This agenda is being pursued under the Paris Agreement to reduce carbon emissions to limit global warming using electric vehicles. India is the fifth largest car market in the world and has the potential to become one of the top three countries soon with around 400 million customers in need of mobility solutions by 2030.
However, the targets set under the Paris Agreement, the increasing number of automobile customers should not increase the consumption of conventional fuels.
India needs a transport revolution to ensure a positive growth rate towards achieving Net Zero Emissions by the year 2070.
There is a need for a transport revolution in India, which will be better public with better ‘walkability’, better railways, and roads. Transportation will lead to better cars. Many of these ‘better cars’ are likely to be electric.
Recently, there has been a growing consensus among automotive professionals and people alike that the future of vehicles lies in going electric.
However, in this context, India still has a lot of work to do in battery manufacturing, setting up charging infrastructure, etc.
Origin and Growing Scope
This agenda is being pursued under the Paris Agreement to reduce carbon emissions to limit global warming using electric vehicles.
The global electric mobility revolution is currently defined in terms of the rapid development of electric vehicles (EVs).
Two out of every hundred cars currently on sale are electric, and in the year 2020, sales of electric vehicles reached 2.1 million.
The number of electric vehicles globally was 8 million in 2020, representing 1% of the global vehicle stock and 2.6% of global car sales.
The declining battery cost and increasing performance capacity are also driving the demand for electric vehicles globally.
Why electric vehicles are needed in India?
India needs a transport revolution.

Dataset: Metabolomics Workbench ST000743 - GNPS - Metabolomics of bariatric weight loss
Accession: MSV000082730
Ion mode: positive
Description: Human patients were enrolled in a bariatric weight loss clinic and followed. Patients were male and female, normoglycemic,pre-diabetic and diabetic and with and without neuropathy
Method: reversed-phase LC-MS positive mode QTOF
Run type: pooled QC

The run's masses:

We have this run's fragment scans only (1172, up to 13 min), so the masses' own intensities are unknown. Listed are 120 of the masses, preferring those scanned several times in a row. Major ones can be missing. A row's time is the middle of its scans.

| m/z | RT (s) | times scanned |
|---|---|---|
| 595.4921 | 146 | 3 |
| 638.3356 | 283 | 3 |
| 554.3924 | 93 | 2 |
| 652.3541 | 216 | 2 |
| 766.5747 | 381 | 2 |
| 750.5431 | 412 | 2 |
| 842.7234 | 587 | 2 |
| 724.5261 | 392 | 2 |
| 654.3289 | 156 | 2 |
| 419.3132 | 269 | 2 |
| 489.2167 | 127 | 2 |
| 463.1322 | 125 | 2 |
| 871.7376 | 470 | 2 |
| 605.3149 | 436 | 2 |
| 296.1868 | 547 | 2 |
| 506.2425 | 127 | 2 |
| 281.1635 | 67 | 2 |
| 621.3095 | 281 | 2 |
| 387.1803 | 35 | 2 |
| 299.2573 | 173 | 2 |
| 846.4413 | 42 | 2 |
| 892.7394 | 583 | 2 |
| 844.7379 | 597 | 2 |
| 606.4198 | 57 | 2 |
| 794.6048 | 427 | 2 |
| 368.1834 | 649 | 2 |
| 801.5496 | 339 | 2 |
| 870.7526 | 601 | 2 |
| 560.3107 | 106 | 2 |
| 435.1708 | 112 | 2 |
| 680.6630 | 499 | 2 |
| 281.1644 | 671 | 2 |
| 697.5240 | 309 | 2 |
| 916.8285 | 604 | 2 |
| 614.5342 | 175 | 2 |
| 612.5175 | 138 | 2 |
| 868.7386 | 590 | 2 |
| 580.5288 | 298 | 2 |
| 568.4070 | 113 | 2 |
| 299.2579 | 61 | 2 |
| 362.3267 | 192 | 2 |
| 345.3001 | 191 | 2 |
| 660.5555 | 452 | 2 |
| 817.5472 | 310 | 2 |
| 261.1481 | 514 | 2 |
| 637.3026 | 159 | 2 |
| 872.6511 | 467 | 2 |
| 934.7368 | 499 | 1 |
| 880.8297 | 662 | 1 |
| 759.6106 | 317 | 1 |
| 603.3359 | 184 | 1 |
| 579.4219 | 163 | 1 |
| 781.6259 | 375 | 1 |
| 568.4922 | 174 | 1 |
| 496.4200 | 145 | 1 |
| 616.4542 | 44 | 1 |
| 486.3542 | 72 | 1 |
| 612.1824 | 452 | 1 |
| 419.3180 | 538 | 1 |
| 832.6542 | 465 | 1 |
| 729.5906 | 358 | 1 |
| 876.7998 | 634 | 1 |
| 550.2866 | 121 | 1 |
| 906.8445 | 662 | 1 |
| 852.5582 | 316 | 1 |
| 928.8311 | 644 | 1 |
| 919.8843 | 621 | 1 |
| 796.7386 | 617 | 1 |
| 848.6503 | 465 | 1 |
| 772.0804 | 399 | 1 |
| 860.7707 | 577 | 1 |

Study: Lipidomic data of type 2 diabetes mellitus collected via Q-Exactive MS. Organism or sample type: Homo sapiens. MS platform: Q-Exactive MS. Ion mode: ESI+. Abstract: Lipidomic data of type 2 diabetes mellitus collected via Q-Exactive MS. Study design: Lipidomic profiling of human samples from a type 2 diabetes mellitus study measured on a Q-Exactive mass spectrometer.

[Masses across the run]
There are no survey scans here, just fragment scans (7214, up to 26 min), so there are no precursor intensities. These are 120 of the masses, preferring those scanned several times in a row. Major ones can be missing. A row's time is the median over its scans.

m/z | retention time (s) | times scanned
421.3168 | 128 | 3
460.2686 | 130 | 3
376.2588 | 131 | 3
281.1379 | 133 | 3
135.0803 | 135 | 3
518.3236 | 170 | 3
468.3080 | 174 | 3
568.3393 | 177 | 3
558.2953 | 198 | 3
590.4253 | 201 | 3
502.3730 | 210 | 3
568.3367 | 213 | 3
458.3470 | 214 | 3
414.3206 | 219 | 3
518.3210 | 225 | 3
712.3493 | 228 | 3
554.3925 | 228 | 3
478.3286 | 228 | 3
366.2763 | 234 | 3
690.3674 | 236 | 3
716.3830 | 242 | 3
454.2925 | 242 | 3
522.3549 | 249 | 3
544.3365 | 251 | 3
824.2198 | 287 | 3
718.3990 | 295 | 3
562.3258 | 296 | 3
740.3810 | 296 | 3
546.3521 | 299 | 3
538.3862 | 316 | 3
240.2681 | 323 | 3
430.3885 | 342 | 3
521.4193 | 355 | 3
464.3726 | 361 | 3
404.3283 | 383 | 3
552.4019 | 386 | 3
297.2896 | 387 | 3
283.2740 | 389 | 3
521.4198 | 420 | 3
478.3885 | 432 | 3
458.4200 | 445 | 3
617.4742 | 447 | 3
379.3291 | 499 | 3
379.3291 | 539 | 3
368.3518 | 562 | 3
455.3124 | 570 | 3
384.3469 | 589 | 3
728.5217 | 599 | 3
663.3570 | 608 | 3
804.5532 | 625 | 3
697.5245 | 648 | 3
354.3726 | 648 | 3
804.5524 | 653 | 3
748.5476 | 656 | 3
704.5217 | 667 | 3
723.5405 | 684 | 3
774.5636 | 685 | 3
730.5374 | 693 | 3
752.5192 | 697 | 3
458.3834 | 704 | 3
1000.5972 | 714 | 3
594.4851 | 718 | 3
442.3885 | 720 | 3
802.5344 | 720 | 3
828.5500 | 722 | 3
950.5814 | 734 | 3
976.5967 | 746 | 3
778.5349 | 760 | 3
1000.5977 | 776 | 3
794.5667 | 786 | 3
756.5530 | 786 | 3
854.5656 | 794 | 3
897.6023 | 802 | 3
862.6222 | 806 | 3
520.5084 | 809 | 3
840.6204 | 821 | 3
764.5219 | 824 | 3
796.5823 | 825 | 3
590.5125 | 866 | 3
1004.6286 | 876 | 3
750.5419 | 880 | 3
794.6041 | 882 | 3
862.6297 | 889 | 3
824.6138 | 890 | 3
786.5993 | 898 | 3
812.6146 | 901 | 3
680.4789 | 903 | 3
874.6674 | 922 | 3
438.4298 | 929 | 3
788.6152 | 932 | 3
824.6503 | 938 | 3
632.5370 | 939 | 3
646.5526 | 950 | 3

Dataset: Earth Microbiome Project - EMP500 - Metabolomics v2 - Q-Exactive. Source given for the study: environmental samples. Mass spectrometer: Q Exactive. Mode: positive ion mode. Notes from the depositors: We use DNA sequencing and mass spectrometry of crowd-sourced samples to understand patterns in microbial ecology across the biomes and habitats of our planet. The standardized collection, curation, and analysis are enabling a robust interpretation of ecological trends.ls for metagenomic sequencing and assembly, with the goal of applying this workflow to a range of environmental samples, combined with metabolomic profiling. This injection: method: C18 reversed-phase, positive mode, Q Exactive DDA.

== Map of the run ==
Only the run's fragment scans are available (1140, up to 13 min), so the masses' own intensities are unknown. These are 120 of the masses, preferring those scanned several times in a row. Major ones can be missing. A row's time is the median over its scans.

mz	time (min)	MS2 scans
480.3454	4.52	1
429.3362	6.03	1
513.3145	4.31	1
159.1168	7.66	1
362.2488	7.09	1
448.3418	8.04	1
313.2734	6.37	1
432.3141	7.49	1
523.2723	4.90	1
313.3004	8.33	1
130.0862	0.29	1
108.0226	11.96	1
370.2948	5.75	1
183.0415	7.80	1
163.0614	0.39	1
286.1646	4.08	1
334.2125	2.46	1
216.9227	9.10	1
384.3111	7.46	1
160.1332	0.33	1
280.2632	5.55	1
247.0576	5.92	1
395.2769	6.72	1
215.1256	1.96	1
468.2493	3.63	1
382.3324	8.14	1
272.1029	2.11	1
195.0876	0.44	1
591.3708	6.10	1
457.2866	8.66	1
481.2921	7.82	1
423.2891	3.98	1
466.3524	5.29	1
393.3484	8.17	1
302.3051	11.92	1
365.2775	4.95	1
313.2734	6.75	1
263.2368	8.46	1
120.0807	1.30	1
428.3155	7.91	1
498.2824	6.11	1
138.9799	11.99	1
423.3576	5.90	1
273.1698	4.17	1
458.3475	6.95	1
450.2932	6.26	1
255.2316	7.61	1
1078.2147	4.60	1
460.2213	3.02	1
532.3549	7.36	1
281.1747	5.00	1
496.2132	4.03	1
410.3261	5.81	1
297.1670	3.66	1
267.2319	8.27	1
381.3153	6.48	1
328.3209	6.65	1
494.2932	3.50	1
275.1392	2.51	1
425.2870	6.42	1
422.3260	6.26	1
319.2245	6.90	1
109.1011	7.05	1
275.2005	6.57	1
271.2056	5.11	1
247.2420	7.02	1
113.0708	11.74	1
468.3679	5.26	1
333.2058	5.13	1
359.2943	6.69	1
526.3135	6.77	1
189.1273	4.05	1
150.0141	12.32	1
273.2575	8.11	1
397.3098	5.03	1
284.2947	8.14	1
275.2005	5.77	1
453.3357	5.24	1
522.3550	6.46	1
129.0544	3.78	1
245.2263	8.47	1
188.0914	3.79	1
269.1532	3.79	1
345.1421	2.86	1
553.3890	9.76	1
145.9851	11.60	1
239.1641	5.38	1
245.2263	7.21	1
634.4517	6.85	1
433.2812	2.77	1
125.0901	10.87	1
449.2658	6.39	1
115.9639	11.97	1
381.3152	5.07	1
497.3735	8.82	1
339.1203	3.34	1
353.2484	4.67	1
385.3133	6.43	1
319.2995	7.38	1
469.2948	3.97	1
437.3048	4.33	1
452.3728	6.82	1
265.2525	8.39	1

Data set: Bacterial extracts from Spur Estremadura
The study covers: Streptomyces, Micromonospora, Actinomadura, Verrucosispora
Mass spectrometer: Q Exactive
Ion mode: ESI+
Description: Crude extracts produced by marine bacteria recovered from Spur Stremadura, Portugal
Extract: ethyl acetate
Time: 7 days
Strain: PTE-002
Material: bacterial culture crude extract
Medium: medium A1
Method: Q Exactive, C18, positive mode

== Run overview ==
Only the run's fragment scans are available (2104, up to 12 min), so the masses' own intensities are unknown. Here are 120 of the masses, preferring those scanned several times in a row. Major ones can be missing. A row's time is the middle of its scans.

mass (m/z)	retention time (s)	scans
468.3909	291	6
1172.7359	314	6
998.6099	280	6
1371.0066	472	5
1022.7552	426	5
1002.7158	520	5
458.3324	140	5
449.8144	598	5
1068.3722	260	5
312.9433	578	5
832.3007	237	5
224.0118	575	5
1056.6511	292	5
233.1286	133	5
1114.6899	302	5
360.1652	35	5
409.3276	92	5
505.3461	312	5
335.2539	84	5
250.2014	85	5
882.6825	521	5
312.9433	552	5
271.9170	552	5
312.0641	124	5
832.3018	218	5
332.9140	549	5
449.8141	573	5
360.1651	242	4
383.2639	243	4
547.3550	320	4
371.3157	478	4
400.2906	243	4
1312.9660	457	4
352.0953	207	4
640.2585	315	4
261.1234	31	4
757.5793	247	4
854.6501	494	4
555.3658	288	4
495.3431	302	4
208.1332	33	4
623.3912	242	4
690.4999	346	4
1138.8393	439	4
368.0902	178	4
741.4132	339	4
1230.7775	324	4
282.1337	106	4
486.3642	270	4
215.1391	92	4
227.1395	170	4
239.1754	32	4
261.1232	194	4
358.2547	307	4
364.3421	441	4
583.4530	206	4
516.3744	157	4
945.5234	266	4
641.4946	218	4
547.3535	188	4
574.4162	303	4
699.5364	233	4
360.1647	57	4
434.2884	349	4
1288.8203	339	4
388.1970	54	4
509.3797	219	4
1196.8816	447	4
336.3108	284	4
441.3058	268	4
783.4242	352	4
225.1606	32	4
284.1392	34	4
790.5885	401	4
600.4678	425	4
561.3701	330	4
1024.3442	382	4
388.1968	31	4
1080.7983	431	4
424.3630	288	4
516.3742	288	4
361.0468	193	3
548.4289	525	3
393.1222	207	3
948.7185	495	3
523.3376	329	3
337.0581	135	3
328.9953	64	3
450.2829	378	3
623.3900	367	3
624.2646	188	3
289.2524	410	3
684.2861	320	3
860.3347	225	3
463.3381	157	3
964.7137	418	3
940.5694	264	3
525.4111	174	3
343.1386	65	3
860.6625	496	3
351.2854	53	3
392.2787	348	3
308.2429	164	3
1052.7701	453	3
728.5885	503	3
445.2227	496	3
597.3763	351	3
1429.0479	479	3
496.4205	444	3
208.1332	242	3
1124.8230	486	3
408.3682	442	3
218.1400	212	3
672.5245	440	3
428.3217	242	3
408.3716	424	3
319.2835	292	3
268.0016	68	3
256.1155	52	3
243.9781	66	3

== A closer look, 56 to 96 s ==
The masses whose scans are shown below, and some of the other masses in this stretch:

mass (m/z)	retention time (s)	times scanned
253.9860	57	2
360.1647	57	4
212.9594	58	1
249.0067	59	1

Increasing the number of cars powered by expensive imported fuels and further cluttering up overcrowded cities already plagued by infrastructural bottlenecks and intense air pollution is not sustainable or practical.
The transition to electric mobility is the optimistic global strategy of the present era to make the transportation sector carbon-free.
India’s support for electric vehicles
India is among the few countries that support the global ‘EV30@30 campaign’, which aims to reduce the share of electric vehicles in new vehicle sales to at least 30% by 2030.
- India’s advocacy of five elements (called ‘Panchamrit’) for climate change mitigation at COP26 held in Glasgow is a commitment in this direction.
- Several commitments have been made by India at the Glasgow Summit, including meeting 50% of India’s energy needs with renewable energy, reducing carbon emissions by 2030, and achieving ‘net zero’ targets by 2070.
- The Government of India has taken several measures for the development, and promotion of the EV ecosystem in the country, such as:
- Restructured FAME II (Faster Adoption and Manufacturing of Electric Vehicles) Scheme
- Production-Linked Incentive- PLI Scheme for Advanced Chemistry Cell (ACC) to support supplier side
- Recently, launched ‘PLI Scheme’ for manufacturers of electric vehicles.
Battery Manufacturing: It is estimated that India’s cumulative battery demand will be around 900-1100 GWh by the year 2020-30.
- But the absence of a manufacturing base for batteries in India is a matter of concern, as one has to rely entirely on imports to meet the growing demand.
- According to government data, India imported more than $1 billion worth of lithium-ion cells in 2021, while the penetration of electric vehicles and battery storage in the power sector is negligible.
Consumer issues: India had only 650 charging stations available in 2018, which is significantly less than its neighboring counterpart countries, which had over 5 million charging stations in operation.